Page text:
Major Purchases September 1st to December 31st, 2017
This is our ternary report on major purchases. Mostly, this serves as the final step in our transparent procurement process. Bids are open, and the winning bid is reported out to assure that we are justifying purchase decisions.

810 Agnes Street – Rezoning and Special Development Permit for 29 Story Residential High Rise – Preliminary Report
This is a preliminary report on a large proposed residential development in the Downtown “Tower District”. There is a lot of work to do yet on this project, and there will be a public engagement process involving a Public Hearing, so I’ll hold my comments

Proposal to Amend the Terms of Reference of the ACTBiPed Committee
The Advisory Committee for Transit, Bikes, and Pedestrians has always had strong representation from local pedestrian advocates, but there has never been a formal Organizational representation like we have for cyclists (HUB has provided a representative for several years). The Committee wanted to create an opportunity for a pedestrian advocacy organization on the committee.

The following items were Removed from Consent for discussion:

Capture Photography Festival Public Art Project
You may recognize the large photographic pieces attached to a couple of brick walls in the City last year as part of this program. Our Public Art Advisory Committee is recommending taking part again in 2018, and have identified a priority location for an installation: The ugly fence along East Columbia at Sapperton Park.

In this report, the PAAC has recommended an artist to create the public art piece, which will be funded from our Public Art Reserve Fund. It is a great example of how Public Art doesn’t have to be a stand-alone piece in a square somewhere, but can be adding expression and aesthetic value to boring or dull infrastructure to make our communities nicer places to spend time.

Fire Escape Stairs at 642 Columbia Street Design and Public Art Integration
Speaking of boring or dull infrastructure, the fire escape built on Front Street is not the most elegant structure ever built. Once the rest of Front Street was improved, many noted it is incongruous to the new setting. An engineering marvel built to meet the newest fire escape standards, but ugly.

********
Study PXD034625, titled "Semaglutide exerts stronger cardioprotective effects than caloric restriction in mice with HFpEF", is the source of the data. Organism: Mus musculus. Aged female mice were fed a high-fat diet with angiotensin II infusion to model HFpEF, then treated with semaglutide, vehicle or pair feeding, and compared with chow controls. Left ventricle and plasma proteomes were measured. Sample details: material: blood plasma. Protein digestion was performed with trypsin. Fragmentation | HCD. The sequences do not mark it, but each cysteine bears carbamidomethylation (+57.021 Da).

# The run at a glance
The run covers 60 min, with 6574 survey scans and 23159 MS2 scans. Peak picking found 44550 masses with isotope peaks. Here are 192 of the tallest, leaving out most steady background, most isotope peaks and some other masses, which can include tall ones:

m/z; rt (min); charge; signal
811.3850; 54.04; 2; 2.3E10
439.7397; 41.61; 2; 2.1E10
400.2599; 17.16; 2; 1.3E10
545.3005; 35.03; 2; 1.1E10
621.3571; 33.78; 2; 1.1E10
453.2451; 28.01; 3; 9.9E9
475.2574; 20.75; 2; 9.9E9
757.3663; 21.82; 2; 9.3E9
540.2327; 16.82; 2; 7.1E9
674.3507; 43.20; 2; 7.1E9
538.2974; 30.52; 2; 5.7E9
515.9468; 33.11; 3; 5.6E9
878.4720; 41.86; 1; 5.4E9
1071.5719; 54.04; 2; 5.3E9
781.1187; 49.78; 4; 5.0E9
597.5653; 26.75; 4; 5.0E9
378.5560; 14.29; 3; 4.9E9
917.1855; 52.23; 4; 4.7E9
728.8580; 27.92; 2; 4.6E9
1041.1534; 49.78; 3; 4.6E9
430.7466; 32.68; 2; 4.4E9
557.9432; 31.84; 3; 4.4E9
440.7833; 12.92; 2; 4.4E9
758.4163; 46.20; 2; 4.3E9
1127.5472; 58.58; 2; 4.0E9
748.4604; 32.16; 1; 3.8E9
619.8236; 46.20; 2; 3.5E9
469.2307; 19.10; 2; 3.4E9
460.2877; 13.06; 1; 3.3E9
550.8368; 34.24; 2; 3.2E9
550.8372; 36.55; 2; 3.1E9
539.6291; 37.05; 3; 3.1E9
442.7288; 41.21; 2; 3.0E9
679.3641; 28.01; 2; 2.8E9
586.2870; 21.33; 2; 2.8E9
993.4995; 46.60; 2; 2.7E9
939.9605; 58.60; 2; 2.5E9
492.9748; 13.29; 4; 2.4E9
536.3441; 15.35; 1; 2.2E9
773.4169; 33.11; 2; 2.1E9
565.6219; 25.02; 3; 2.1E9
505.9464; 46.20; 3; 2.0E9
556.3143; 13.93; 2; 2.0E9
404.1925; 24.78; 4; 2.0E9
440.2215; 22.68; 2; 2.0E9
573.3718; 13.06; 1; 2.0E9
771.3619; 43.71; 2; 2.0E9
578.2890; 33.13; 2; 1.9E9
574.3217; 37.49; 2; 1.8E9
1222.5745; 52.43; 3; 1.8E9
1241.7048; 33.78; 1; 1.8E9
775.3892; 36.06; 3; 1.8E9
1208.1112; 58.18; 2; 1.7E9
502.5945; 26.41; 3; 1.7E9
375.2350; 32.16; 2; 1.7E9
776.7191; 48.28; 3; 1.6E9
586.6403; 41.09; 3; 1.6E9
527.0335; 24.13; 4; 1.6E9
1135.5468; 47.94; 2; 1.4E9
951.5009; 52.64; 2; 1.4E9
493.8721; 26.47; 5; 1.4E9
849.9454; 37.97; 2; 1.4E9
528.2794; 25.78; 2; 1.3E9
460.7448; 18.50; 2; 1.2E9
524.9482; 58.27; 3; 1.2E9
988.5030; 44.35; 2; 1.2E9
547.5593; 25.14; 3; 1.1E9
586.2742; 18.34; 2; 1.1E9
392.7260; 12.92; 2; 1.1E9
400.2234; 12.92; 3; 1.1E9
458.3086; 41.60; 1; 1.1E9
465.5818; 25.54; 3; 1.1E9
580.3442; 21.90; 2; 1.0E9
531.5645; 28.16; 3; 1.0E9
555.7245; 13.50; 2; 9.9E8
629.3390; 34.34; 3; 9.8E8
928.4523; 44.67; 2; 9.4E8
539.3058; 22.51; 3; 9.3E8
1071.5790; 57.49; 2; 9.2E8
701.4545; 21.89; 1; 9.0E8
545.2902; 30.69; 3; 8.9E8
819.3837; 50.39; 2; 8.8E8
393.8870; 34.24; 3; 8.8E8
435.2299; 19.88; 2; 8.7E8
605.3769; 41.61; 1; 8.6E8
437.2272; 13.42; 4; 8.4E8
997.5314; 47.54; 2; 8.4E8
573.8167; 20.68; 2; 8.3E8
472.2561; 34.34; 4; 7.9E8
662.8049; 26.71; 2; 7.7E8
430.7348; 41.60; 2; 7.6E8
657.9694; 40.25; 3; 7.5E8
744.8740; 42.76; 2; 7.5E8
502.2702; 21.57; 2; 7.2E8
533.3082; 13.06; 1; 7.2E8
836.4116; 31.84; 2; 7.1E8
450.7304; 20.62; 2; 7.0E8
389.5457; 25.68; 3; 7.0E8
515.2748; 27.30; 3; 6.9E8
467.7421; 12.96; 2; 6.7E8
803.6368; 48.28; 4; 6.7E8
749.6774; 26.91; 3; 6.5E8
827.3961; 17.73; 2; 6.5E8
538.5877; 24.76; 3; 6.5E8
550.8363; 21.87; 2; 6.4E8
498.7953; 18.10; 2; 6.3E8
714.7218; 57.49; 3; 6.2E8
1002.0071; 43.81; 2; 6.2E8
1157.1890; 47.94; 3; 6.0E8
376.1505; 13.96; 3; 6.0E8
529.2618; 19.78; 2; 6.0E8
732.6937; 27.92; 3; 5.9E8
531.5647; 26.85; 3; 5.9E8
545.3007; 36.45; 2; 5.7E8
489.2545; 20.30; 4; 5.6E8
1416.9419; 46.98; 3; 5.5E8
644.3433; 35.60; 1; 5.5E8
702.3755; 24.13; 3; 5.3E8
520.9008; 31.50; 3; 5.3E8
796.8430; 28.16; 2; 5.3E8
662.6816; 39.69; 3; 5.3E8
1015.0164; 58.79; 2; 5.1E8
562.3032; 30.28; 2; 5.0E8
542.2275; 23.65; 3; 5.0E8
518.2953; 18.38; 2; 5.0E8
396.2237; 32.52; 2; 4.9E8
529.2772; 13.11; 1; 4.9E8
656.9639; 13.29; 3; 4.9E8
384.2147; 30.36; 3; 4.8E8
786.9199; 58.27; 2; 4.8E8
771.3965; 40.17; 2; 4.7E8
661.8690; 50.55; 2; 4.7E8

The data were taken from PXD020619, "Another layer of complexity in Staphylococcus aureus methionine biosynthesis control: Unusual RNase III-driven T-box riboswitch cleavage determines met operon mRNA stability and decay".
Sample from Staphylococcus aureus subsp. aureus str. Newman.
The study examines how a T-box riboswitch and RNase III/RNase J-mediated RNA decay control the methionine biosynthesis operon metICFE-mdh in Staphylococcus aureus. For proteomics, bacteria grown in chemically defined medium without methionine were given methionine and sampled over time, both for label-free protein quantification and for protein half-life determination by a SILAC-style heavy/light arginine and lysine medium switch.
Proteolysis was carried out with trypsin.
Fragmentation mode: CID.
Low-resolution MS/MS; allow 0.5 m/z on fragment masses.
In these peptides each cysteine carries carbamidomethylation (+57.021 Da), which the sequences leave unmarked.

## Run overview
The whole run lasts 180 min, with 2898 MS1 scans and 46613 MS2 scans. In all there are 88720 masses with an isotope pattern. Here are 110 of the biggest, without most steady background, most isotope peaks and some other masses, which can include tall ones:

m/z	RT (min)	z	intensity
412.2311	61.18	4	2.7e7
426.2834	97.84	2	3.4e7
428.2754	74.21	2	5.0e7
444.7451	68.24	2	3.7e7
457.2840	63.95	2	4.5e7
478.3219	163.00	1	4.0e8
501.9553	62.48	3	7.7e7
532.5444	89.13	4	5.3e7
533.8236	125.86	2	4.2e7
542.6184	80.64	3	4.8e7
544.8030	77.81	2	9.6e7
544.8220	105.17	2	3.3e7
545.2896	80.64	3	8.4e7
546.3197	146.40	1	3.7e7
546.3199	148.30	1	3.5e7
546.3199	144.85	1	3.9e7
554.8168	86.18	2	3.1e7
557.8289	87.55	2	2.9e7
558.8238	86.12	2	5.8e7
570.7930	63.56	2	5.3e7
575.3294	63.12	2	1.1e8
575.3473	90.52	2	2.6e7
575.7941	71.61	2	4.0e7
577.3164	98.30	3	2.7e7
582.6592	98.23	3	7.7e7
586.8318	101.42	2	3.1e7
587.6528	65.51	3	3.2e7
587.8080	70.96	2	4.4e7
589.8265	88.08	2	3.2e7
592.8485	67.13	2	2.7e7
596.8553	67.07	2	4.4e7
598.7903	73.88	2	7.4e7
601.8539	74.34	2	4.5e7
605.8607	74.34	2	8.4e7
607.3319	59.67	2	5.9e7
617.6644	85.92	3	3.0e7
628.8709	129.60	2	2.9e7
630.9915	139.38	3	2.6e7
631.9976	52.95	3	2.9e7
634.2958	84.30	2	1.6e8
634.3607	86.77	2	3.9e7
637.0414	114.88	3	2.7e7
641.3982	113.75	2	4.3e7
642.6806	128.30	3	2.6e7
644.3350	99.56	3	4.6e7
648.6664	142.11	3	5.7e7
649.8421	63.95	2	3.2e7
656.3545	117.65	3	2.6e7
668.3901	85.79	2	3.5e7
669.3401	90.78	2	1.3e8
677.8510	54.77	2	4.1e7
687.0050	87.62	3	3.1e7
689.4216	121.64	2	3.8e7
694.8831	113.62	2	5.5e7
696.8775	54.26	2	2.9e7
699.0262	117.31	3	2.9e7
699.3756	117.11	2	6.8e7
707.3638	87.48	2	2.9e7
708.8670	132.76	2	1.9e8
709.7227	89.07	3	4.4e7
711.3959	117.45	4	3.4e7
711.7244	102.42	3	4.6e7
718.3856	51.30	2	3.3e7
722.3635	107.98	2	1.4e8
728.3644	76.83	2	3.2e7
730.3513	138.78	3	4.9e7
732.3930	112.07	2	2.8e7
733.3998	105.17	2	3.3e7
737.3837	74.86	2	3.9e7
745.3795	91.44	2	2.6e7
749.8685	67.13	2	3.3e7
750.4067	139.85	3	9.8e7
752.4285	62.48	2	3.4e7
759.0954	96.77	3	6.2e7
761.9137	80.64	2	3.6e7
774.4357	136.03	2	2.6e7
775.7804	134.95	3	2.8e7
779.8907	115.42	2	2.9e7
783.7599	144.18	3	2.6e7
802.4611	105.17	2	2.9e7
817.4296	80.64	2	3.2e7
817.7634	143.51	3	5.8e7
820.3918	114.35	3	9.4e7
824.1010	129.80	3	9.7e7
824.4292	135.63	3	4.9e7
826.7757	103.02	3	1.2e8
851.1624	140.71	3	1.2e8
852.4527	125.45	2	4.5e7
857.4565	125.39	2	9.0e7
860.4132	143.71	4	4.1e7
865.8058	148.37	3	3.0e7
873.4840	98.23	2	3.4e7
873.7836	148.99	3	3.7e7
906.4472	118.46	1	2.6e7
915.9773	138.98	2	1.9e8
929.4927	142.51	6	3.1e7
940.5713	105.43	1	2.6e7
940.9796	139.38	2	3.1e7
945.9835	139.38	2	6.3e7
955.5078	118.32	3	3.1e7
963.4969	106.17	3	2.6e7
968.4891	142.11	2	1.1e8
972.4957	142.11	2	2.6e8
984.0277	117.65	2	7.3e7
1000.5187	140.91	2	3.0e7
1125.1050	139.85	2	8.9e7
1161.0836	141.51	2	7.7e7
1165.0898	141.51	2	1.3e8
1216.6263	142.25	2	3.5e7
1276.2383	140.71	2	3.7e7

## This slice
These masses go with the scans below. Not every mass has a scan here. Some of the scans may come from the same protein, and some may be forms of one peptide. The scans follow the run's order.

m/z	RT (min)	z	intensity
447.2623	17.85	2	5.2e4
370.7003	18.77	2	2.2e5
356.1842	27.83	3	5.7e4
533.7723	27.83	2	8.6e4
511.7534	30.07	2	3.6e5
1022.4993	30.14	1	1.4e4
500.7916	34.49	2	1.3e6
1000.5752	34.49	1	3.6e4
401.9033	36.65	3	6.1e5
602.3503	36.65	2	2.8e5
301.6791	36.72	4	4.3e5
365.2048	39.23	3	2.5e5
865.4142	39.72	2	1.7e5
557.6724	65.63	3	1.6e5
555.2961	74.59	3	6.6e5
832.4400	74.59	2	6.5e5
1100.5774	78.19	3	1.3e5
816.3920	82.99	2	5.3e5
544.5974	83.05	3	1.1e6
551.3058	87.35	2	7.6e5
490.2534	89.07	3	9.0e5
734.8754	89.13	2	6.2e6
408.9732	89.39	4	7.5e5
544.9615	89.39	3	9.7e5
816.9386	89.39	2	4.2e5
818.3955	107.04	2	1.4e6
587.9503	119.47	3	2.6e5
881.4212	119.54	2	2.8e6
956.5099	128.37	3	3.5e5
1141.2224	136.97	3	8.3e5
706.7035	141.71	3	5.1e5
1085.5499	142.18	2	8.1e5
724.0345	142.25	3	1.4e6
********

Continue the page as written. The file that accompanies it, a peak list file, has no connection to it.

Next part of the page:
Luckily, the City has a Public Art Advisory Committee made up of City staff, arts professionals, and members of the public dedicated to bring aesthetics, expression, and creativity to our public spaces and advise us in how to integrate art and design into our community. When many of us see an ugly structure, they see a canvas waiting to be activated.

In this report, the PAAC is suggesting using some of the Public Art Reserve Fund to make this space work and look better. Council approved.

Corporate Record Management Bylaw 7987, 2018
This new proposed Bylaw will codify how the City manages its records. There is a bunch of regulation controlling how we, as a corporate entity, manage information. The Freedom of Information and Protection of Privacy Act balances the need to make information accessible while protecting privacy where needed. We have staff in City Hall whose job it is to manage these matters and assure all City operations comply with the law.

This Bylaw would formalize that the records management are the responsibility of the City Clerk, and would formalize the process through which old records are made digital and aging records are transferred to the City’s Archives for permanent storage or, if appropriate, destroyed.

1319 Third Avenue (Steel and Oak): Increase in Seating Capacity – Bylaw for First and Second Readings
Steel & Oak have a tasting room attached to their brewery in an industrial area in the Lower 12th area. They want to expand the seating capacity in their tasting room, but our Zoning Bylaw does not allow more than 30 people in an assembly space in our industrial areas. So they need a Zoning Amendment to allow the seat expansion. This will go to Public Hearing on February 19th, so I will hold my comments until then.